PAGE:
Something They Can Never Take Away from You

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By: Timothy Phillips

As a child, I never dreamed I’d go to college.

Actually, I did dream of college, quite a bit. Growing up as a young Black male in Pittsburgh under challenging economic, personal, and familial conditions, I was lucky enough to be very cognizant of the world around me to know that I wanted more than what the blighted environment around me, presented, and my entire life the mantra of “more education” was drilled into my head by my grandmother, a light at the end of the proverbial tunnel of my predicament.

But sometime later, the sails of my life guided me on a different path; I joined the United States Navy. I absolutely cannot stress enough that my military experience is the absolute most transformative, formative experience of my life.

Growing up, I was unfamiliar with the realities of military life; I didn’t have any close relatives who went into military service, and the same went for most of my friends as well. ‘The military’ for me, was mostly an abstraction, something I saw on television and movies. That abstraction quickly turned into reality, as the recruitment office shifted into boot camp, boot camp into my first command, and then into sea service and deployments.

Sea service in particular is incredibly challenging; I worked on the flight deck, a grueling gauntlet, wrought with danger at every turn. With jets and helicopters buzzing above, I quickly learned and internalized the term ‘keep your head on a swivel’, referring to the hazardous environment inherent to the deck, where one wrong move might be your last due to an errant propeller or jet engine blast.

Much of the challenges of military life were also much more general; being away from home, I worked long hours, learned how to follow (good leaders and bad), eventually after several promotions, I learned how to lead, I learned discipline, perseverance, and I sharpened my focus. One of the biggest opportunities of growth for me in particular came with gaining rank; when my friends and fellow Sailors transformed into my charges with me as their leader literally overnight.

Also, while the military is a relatively utilitarian organization (where competence matters above all), the fact that I am a person of color yielded it’s own challenges as well, oftentimes I was one of the only representation that young Black Sailors saw and worked for that looked like them that could relate to their struggles, issues, and challenges, many of which are unique to being a POC. Ultimately however, I rose to meet those challenges and eventually succeeded in them, gaining the rank of Petty Officer 2nd Class, and being awarded accolades such as a Navy and Marine Corps Achievement award.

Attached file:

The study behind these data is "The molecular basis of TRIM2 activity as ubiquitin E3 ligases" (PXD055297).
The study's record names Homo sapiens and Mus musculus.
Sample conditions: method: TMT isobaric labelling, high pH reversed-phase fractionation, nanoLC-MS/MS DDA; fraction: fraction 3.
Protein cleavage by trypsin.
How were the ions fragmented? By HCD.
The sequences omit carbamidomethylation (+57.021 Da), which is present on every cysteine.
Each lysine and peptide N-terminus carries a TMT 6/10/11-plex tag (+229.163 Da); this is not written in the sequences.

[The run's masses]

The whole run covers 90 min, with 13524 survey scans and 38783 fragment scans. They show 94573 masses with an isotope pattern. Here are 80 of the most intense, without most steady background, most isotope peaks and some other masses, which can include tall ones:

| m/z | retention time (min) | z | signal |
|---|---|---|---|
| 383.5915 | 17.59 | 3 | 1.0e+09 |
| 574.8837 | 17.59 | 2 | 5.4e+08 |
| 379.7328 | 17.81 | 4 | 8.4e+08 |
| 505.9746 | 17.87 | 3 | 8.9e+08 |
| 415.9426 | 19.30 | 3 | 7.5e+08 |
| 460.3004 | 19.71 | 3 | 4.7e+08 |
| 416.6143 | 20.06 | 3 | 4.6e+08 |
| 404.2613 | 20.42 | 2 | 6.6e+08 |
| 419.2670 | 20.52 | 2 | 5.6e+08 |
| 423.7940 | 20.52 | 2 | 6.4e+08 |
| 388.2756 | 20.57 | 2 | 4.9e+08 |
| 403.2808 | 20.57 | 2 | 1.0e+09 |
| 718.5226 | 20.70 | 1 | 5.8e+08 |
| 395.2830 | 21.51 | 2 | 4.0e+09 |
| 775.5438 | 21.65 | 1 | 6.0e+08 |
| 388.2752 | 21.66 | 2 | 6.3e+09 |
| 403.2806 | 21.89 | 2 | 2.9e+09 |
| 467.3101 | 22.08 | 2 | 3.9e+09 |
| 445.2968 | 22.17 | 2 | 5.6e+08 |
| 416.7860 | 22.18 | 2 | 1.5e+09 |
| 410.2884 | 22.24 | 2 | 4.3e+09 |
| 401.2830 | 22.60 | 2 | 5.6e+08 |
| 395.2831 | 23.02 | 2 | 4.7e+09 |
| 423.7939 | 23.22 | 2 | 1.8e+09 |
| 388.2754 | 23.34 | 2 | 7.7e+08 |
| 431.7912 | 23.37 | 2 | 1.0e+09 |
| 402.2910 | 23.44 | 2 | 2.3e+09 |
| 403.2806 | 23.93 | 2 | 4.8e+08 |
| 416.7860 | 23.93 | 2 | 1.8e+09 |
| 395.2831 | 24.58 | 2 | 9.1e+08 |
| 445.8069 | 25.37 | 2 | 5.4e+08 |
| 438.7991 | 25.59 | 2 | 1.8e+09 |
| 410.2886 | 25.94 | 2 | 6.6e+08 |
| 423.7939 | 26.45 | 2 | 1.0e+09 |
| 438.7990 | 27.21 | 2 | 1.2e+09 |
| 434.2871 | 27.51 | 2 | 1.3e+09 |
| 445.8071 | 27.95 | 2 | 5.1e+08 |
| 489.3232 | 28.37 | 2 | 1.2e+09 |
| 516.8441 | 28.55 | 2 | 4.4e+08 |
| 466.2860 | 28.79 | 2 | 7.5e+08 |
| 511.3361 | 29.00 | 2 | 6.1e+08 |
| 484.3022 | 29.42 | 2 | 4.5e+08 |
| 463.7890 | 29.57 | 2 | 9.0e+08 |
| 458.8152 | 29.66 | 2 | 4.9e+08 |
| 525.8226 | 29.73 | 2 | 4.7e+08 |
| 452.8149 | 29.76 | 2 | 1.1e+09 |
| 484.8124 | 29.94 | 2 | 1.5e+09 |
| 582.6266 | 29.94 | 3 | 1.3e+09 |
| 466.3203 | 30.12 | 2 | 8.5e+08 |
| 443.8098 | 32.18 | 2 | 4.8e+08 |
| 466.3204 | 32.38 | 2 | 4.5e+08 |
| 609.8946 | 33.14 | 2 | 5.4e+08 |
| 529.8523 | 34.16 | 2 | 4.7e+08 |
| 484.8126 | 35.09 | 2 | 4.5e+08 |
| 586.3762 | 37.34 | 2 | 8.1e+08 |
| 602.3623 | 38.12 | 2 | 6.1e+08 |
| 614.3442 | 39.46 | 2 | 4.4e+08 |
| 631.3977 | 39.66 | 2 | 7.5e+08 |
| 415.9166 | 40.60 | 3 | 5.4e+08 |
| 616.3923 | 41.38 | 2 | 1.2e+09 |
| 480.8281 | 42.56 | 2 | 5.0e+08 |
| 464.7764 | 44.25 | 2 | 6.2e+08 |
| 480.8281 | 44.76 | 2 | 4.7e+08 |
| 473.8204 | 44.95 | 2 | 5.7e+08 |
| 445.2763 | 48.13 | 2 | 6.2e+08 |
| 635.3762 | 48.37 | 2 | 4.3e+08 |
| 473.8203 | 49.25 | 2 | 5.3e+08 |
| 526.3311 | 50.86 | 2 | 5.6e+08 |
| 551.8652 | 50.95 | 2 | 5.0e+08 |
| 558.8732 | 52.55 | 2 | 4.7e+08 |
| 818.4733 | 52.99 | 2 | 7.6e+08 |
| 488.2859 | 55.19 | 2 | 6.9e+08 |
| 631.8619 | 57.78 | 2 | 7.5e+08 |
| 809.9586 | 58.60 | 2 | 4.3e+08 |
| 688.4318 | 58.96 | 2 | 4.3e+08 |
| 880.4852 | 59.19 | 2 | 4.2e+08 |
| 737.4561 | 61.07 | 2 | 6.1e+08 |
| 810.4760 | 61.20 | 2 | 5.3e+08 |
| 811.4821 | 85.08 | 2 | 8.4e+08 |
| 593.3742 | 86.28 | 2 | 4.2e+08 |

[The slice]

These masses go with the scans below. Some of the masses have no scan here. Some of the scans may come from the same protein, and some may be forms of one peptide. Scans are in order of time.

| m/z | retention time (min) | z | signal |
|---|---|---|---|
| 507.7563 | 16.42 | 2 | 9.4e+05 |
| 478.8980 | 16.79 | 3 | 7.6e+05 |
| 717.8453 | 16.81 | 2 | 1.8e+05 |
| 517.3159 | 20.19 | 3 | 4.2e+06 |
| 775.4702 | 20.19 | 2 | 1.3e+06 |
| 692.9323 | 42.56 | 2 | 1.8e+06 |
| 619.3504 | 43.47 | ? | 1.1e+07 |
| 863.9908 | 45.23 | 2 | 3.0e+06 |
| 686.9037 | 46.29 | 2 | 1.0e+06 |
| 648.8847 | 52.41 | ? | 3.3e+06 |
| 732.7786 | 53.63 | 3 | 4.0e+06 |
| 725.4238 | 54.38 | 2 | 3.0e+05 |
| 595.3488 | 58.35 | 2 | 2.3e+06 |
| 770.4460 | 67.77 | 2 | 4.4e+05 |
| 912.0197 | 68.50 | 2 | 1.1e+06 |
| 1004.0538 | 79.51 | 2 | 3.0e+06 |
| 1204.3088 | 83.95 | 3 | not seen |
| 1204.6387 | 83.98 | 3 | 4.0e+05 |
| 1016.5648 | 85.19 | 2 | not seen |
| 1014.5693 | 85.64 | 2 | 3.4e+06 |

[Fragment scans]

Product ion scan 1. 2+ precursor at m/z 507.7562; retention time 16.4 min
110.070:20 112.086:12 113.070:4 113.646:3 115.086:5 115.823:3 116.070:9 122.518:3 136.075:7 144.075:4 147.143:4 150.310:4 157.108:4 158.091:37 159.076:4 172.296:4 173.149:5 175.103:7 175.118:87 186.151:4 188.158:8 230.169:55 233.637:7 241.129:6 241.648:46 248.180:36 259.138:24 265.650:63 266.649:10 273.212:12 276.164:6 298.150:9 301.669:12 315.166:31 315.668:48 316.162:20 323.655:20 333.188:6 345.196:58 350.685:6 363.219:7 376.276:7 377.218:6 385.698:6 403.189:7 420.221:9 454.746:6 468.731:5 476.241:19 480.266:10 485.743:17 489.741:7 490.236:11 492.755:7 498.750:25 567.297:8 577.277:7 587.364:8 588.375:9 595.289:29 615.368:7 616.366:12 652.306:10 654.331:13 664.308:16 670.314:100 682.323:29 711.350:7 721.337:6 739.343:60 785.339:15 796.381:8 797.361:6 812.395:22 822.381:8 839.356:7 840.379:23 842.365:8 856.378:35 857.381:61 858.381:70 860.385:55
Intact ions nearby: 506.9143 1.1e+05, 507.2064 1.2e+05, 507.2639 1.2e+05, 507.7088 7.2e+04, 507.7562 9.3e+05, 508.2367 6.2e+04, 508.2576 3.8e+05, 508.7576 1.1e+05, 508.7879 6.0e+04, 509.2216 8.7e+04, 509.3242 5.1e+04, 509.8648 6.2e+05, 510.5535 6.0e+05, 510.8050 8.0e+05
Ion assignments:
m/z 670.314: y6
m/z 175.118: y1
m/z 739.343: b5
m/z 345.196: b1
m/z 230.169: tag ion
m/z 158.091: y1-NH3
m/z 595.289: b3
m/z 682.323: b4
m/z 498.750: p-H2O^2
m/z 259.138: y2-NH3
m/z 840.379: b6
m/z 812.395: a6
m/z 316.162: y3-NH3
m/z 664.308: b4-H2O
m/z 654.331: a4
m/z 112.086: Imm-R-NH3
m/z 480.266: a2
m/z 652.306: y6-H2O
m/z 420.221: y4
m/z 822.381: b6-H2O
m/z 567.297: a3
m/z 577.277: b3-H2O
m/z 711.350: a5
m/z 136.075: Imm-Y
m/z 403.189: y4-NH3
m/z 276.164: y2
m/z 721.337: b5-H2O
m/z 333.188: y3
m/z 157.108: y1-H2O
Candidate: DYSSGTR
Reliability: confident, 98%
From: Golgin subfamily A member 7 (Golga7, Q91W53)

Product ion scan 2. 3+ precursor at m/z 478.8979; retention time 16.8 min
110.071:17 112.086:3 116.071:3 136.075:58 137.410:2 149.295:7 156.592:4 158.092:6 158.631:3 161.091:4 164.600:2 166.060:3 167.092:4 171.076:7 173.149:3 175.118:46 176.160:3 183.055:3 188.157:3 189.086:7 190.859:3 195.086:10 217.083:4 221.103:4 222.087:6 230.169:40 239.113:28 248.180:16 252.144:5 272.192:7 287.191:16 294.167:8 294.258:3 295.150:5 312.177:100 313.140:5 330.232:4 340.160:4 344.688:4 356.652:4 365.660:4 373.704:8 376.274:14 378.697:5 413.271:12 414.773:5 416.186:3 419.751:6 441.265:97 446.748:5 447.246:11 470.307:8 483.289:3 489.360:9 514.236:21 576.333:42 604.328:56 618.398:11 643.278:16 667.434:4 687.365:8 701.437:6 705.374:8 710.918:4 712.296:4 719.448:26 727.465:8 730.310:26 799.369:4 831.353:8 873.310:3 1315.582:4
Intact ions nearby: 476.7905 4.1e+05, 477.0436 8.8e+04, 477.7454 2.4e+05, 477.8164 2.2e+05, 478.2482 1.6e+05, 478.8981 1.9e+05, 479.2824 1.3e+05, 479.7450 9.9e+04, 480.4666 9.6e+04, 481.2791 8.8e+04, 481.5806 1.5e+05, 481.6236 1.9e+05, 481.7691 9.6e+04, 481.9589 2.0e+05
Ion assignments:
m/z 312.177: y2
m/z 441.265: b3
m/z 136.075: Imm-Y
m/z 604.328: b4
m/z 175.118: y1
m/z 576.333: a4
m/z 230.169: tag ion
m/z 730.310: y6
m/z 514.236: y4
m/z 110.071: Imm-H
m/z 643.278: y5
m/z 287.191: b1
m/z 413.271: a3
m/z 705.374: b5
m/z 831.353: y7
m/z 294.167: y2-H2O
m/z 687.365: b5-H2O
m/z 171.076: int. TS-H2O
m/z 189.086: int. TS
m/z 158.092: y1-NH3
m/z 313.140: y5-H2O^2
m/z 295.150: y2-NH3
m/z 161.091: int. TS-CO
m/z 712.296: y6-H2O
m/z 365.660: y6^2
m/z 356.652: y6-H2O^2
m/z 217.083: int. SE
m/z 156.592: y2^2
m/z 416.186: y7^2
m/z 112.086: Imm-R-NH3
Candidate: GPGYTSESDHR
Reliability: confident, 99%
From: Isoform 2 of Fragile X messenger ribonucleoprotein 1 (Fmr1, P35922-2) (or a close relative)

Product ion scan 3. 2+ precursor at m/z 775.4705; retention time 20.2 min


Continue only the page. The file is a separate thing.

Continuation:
As much as I loved the Navy, I knew staying wasn’t for me, so I pointed the sabre of my efforts towards academic pursuits and attending college classes during active duty. When I first was interested in continuing my higher education, I was a ship lost in a storm. Well, almost literally; I stumbled onto UWT’s page on the tail end of my enlistment in the United States Navy.

Coming off 5 years of military service, I knew I wanted to begin a life as a civilian, but I was unsure of how. However, I recognized the value of an education as something that our modern world values (and in many cases, demands) and its intrinsic value as my family puts it; something that “Nobody can ever take away from you.”

Through the process of speaking with Admissions Advisors, Veterans center officials, and current students, I decided to apply, and then trepidation turned into nervousness, and nervousness turned into anticipation.  Upon my acceptance, all of those feelings transfigured into excitement, that materialized on that first day, shortly after my honorable discharge and my first class as a student. This was Autumn 2016, and since then, I have discovered my career passion for Marketing (transferring from my former major; Listless Prospective Student), taken and enjoyed a multitude of classes with challenging, kind, and knowledgeable professors, and taken a work study job as a Peer Advisor in UWT’s Student Veteran center.

Working as a Peer Advisor has so far been the most insightful experience here at the UWT. Transforming from a Veteran to a Student (Veteran) can be daunting, I know, because I was there, and being able to be at the ‘front’ to assist, encourage, and facilitate those who were once in the shoes (or rather, boots) as myself is incredible.

It’s important for me to remember however, that even with all of the above, I am still a ‘Work in Progress’. There’s still so much more to do and so far, to go (It is still my dream to gain acceptance into Milgard and the Marketing major), but despite my unconventional journey to get there, it’s a journey nonetheless, and I’m both grateful and amazed and UWT’s role in it.


Tim is a Pittsburgh native and a US Navy veteran of five years. After the military, Tim chose to take up higher education and is currently in his senior year at University of Washington Tacoma. He majors in business marketing and serves on campus as a peer advisor for other veterans on campus. His leadership, knowledge and life experience has provided great insight for other veterans on campus who share similar experiences on campus.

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